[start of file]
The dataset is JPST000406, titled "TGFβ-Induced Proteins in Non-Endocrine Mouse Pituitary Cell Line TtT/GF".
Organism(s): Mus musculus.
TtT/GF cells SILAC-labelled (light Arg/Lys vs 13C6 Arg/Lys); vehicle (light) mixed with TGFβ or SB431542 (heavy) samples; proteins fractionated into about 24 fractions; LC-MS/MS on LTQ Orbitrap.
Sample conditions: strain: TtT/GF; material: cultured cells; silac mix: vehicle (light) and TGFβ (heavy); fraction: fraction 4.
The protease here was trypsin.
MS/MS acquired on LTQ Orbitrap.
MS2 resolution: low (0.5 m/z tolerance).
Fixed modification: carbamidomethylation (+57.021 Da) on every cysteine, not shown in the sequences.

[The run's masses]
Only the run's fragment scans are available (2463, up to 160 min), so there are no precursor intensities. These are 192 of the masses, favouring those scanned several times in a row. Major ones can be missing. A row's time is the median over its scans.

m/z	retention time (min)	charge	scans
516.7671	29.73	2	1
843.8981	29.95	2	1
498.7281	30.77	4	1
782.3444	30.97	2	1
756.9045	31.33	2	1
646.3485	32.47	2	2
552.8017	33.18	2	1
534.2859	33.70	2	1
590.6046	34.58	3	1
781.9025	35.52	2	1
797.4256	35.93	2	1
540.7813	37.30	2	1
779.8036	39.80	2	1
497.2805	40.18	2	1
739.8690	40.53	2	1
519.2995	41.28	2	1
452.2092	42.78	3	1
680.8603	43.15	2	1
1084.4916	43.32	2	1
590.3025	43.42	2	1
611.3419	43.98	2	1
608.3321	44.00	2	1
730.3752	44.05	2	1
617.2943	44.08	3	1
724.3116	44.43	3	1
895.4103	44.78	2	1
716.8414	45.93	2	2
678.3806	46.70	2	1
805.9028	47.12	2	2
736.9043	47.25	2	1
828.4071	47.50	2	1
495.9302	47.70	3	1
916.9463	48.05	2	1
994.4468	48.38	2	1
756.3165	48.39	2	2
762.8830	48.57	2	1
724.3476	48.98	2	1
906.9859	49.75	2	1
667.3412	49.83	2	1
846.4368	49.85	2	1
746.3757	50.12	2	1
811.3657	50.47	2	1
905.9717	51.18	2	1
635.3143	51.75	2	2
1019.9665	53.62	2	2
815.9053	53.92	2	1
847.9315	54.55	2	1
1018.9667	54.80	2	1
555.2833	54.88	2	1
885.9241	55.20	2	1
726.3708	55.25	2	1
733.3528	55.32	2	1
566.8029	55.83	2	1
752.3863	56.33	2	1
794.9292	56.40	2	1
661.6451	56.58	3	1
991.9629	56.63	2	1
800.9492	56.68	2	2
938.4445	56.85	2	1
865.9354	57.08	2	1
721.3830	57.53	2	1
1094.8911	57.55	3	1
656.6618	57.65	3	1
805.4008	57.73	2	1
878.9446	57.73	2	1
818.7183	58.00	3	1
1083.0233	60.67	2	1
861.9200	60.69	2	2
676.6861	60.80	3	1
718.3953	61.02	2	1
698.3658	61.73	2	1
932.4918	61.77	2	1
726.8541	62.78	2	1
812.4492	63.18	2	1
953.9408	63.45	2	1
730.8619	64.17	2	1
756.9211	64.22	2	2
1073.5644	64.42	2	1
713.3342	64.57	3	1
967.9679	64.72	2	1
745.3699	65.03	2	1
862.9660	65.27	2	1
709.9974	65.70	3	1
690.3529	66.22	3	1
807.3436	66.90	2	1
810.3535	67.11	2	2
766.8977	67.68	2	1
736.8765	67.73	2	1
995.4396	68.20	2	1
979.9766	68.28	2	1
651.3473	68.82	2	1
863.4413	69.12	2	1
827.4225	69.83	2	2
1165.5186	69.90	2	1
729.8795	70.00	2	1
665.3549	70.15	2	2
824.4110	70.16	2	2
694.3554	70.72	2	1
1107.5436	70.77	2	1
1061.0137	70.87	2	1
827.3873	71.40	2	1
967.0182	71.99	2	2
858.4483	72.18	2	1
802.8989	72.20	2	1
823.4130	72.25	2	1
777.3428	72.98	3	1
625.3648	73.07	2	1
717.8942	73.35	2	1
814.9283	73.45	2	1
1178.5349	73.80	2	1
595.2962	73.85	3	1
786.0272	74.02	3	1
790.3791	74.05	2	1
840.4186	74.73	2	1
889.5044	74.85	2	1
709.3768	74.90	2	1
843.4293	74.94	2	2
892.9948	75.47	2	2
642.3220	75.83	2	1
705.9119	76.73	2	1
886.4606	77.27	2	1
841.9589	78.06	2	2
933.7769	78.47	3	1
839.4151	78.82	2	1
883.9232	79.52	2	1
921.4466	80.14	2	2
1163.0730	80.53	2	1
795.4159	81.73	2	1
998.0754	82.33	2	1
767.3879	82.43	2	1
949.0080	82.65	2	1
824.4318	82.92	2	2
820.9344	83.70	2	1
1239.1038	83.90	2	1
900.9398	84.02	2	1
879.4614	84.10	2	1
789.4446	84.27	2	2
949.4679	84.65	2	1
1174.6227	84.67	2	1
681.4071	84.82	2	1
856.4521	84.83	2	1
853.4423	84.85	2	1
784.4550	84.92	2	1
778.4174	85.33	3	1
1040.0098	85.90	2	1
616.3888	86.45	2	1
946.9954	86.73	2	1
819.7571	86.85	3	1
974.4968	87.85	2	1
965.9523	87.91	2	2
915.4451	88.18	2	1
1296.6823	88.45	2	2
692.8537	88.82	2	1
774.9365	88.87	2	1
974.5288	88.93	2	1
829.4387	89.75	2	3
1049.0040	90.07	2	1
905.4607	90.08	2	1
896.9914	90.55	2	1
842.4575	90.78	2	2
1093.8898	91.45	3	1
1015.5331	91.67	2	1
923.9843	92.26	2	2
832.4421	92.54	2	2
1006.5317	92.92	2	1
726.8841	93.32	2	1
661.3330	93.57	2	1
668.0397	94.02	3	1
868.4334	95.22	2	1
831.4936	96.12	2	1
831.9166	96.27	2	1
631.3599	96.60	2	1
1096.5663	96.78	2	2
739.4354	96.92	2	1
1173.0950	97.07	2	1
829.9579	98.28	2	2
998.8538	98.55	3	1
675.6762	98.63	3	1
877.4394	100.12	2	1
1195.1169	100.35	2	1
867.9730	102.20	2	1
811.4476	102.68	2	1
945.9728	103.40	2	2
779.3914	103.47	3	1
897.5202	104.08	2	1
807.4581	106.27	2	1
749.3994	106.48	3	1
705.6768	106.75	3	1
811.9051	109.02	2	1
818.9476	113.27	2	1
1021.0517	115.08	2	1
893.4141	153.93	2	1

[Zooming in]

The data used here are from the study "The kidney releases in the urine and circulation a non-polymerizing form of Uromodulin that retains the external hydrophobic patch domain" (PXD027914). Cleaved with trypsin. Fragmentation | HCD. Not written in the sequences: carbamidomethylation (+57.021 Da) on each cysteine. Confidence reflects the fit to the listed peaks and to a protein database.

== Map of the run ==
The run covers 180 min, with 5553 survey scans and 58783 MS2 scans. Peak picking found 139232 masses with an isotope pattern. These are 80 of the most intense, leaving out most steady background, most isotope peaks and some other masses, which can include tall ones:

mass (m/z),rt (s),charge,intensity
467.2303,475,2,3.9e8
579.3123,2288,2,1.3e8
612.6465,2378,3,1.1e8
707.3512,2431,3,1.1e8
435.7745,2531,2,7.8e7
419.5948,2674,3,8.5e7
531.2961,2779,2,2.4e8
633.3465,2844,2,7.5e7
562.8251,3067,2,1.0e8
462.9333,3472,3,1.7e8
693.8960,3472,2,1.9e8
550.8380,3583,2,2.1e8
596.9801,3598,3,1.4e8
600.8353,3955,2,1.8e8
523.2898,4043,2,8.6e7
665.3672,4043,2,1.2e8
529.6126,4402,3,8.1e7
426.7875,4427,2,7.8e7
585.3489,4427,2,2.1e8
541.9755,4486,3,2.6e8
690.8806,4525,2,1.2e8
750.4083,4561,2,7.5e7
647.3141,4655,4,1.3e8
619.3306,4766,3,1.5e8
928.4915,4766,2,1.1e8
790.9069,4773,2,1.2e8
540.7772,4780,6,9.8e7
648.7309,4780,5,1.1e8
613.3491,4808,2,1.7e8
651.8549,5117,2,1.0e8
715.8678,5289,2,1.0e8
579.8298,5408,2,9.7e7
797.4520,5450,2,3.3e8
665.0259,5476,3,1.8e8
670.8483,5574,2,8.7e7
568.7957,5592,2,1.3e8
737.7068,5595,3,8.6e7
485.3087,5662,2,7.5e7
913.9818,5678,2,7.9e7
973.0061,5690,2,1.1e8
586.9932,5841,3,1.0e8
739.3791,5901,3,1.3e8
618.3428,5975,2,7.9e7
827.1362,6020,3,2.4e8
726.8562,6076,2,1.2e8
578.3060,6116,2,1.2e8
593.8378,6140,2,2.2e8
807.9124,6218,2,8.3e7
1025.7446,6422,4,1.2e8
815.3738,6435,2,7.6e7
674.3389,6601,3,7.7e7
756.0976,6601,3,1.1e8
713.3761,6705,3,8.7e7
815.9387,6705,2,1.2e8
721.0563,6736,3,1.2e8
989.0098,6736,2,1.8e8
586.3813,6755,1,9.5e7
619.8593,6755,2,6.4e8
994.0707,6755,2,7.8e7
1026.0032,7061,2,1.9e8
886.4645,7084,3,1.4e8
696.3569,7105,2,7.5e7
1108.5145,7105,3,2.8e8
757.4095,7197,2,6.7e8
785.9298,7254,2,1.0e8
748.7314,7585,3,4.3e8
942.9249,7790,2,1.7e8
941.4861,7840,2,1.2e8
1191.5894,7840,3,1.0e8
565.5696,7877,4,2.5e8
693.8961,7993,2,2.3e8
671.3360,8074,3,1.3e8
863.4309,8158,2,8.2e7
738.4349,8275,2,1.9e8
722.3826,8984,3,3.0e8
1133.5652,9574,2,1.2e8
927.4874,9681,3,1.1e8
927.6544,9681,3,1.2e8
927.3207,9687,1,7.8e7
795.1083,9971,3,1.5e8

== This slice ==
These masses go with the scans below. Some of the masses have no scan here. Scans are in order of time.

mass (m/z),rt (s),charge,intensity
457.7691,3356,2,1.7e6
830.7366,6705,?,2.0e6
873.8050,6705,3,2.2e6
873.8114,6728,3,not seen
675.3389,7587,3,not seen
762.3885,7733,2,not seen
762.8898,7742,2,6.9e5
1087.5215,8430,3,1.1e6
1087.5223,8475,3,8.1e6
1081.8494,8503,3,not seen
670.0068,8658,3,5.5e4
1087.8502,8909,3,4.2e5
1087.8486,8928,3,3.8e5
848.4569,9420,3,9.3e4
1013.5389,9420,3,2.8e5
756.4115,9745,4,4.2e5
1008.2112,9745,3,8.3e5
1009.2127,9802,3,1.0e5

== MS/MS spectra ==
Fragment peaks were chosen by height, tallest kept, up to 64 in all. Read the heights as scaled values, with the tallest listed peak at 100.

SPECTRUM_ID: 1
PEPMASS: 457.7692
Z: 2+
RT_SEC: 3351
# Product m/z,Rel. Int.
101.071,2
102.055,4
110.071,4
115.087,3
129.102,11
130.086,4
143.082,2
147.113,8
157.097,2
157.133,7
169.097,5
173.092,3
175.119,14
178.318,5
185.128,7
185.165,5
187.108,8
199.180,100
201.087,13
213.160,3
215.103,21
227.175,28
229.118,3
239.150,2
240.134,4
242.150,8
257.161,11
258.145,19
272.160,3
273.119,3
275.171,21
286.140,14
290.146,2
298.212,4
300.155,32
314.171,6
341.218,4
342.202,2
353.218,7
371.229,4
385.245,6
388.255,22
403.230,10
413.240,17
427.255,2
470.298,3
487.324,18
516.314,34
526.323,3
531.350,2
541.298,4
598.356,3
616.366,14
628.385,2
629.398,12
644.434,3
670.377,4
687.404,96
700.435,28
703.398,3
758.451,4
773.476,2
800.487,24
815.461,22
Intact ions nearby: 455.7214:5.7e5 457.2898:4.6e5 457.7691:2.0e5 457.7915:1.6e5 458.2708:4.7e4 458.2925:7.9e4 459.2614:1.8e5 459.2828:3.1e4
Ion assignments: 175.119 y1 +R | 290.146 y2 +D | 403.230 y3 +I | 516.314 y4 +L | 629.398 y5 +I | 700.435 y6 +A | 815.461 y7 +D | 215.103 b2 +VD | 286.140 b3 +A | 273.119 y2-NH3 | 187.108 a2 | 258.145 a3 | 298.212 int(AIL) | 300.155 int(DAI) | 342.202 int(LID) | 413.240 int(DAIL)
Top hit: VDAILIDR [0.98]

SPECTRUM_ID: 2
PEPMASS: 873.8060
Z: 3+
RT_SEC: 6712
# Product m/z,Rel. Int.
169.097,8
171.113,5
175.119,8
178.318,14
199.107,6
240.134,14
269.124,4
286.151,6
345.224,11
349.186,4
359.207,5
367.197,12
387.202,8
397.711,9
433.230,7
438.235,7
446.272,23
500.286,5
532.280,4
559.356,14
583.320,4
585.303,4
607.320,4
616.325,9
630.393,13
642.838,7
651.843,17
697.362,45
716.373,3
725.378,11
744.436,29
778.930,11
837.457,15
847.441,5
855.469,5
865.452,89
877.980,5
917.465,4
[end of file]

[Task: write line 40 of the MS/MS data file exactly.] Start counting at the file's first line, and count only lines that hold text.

805.9028	47.12	2	2